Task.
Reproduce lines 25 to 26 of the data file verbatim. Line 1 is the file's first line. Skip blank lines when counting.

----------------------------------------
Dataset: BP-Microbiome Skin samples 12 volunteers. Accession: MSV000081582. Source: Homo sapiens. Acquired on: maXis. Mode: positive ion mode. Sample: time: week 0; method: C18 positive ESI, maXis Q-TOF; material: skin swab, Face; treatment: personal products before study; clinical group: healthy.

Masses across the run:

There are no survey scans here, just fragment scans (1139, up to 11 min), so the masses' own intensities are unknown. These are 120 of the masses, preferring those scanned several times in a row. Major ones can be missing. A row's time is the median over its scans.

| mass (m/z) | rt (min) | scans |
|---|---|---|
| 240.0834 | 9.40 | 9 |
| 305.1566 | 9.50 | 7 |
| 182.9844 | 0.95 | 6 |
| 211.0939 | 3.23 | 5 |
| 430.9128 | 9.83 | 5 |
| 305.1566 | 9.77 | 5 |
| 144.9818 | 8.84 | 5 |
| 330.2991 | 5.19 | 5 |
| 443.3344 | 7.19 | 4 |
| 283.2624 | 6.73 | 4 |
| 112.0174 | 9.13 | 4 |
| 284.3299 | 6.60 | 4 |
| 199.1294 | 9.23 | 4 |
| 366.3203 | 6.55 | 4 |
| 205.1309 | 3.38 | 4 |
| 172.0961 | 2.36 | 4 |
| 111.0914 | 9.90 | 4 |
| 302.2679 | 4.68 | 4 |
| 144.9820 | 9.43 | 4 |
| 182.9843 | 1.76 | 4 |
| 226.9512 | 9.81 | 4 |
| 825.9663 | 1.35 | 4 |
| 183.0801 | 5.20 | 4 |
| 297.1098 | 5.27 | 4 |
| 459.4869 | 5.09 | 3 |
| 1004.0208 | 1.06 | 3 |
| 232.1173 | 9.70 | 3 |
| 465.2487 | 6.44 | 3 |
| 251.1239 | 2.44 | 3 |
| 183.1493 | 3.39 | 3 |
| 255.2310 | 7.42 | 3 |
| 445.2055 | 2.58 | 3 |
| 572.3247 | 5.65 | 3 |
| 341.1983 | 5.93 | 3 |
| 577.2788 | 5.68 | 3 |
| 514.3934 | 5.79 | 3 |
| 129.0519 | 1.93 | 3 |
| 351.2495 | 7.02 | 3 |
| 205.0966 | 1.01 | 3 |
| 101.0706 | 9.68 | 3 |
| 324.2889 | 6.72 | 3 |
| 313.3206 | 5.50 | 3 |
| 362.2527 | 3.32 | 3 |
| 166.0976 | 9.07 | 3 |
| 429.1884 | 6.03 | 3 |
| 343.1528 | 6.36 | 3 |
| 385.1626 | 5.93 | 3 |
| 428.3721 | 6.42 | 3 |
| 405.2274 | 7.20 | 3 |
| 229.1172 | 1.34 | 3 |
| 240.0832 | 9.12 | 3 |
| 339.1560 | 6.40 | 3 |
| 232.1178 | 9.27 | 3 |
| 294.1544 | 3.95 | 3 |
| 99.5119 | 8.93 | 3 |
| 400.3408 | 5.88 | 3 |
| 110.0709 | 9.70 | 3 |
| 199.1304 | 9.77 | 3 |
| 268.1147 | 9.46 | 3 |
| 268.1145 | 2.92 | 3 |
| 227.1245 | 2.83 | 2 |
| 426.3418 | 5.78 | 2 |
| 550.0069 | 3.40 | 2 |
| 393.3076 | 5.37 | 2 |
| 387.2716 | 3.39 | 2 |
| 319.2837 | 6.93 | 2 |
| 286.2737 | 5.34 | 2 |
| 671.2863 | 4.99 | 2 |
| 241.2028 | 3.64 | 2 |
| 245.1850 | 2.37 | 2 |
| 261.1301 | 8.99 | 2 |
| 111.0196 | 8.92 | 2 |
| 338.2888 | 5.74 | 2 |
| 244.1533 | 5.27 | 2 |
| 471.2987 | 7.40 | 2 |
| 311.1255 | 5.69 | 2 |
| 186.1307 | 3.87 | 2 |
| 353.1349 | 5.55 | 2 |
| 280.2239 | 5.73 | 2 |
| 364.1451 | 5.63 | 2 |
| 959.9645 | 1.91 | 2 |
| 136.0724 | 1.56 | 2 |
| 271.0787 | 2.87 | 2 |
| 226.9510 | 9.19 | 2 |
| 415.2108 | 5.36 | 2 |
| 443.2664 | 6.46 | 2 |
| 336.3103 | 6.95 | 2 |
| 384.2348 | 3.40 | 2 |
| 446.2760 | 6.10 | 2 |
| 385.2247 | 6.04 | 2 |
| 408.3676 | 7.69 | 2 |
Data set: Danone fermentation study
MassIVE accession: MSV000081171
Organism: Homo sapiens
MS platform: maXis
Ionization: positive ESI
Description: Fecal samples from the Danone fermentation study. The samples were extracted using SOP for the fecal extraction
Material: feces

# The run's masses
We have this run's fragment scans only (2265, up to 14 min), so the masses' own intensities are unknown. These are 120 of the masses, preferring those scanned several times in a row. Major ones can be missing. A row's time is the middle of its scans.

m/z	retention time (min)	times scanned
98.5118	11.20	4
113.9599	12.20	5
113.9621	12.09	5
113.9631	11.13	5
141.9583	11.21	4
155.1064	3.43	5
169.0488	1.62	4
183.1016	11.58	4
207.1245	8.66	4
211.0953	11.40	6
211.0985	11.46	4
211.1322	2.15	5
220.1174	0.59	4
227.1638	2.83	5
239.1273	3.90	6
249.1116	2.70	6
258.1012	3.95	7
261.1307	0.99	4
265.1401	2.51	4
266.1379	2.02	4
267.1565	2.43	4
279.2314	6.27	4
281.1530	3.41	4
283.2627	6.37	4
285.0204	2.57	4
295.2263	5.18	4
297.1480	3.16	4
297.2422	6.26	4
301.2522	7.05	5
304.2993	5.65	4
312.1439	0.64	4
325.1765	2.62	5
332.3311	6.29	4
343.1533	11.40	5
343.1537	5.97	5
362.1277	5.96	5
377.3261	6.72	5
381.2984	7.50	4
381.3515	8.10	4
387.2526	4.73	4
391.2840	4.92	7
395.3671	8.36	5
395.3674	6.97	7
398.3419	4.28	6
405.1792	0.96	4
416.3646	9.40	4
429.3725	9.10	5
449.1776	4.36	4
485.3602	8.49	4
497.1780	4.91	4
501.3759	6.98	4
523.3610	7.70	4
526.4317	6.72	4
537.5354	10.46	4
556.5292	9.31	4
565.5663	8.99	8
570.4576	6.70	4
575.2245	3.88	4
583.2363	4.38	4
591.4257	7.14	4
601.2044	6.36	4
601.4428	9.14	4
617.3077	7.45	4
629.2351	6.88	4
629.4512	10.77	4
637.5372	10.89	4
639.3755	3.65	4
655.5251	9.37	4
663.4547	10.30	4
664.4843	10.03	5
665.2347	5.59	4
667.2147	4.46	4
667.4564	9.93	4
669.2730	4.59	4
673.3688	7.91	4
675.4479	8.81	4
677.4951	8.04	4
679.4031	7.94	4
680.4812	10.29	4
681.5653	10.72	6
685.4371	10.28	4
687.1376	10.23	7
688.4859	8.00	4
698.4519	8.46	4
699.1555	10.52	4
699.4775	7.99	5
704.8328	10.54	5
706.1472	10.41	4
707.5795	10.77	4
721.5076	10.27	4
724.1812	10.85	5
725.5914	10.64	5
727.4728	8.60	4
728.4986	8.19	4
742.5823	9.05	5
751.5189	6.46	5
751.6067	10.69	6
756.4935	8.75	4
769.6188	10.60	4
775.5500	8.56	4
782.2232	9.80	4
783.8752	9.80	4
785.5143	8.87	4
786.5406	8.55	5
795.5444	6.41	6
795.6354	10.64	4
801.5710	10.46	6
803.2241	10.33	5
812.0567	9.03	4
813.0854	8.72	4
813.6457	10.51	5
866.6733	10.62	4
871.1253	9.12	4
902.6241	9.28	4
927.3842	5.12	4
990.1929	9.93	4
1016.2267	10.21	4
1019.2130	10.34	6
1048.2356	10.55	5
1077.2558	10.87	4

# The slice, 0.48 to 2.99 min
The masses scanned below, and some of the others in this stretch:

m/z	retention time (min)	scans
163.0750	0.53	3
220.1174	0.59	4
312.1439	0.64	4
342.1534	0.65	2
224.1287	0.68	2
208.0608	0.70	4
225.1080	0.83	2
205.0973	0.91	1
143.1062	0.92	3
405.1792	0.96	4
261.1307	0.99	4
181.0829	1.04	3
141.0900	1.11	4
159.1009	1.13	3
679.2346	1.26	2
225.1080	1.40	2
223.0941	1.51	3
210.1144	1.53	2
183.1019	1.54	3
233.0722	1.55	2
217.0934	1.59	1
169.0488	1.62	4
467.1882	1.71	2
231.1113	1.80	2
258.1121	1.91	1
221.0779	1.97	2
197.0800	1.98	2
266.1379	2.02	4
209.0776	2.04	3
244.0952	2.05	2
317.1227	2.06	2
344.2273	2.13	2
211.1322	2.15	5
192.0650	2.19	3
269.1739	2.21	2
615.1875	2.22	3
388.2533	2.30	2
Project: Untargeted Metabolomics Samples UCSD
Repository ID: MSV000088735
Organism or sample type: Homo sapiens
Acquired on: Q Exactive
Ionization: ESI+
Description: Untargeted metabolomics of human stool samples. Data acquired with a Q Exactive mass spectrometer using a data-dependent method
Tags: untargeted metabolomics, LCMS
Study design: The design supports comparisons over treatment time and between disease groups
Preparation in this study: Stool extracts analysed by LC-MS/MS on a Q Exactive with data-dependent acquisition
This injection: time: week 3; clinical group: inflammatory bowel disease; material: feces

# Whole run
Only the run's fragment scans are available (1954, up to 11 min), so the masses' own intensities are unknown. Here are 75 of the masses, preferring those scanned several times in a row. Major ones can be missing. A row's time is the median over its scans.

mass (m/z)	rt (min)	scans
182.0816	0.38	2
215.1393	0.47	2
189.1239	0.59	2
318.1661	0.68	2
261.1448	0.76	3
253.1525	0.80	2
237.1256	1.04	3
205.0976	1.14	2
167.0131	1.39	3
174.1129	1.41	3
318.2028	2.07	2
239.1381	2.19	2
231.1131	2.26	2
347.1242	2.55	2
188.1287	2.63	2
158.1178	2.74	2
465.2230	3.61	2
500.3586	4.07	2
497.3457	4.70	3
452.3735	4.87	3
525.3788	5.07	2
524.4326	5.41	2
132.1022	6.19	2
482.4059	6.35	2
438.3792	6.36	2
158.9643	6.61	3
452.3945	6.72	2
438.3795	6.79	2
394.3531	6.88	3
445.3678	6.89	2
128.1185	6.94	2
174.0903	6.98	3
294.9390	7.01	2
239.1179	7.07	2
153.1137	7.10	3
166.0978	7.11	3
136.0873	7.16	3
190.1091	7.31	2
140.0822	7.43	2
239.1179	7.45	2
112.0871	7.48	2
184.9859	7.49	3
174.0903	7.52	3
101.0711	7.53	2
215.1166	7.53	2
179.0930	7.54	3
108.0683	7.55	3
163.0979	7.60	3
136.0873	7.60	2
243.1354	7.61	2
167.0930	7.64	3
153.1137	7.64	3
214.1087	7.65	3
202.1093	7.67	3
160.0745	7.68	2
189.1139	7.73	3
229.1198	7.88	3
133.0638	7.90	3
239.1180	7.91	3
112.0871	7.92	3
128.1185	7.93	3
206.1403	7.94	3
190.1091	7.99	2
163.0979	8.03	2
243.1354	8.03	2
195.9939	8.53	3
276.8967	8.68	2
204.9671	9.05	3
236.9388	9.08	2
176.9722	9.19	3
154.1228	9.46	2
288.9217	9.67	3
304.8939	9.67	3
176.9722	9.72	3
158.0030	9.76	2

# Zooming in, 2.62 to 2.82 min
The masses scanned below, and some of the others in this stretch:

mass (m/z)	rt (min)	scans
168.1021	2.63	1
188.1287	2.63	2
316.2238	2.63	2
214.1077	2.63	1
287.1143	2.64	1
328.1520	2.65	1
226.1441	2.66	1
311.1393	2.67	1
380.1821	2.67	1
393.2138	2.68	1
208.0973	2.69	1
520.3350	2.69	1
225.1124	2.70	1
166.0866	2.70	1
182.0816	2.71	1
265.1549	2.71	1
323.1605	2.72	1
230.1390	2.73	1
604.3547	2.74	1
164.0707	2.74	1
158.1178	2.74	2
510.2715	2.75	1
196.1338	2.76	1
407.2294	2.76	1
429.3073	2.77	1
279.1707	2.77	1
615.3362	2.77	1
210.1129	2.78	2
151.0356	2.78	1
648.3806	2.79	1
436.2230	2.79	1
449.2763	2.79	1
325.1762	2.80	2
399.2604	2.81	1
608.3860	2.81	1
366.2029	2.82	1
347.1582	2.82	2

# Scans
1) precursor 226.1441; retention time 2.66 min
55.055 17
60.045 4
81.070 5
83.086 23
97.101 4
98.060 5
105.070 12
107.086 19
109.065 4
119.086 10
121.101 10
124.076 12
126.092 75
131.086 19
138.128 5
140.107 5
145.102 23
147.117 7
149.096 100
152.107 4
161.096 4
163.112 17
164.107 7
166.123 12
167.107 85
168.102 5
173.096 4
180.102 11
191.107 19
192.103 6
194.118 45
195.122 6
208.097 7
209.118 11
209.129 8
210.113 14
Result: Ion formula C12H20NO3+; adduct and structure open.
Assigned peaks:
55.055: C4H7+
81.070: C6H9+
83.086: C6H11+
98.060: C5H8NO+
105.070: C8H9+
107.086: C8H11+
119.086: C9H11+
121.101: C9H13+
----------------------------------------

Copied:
| 182.9843 | 1.76 | 4 |
| 226.9512 | 9.81 | 4 |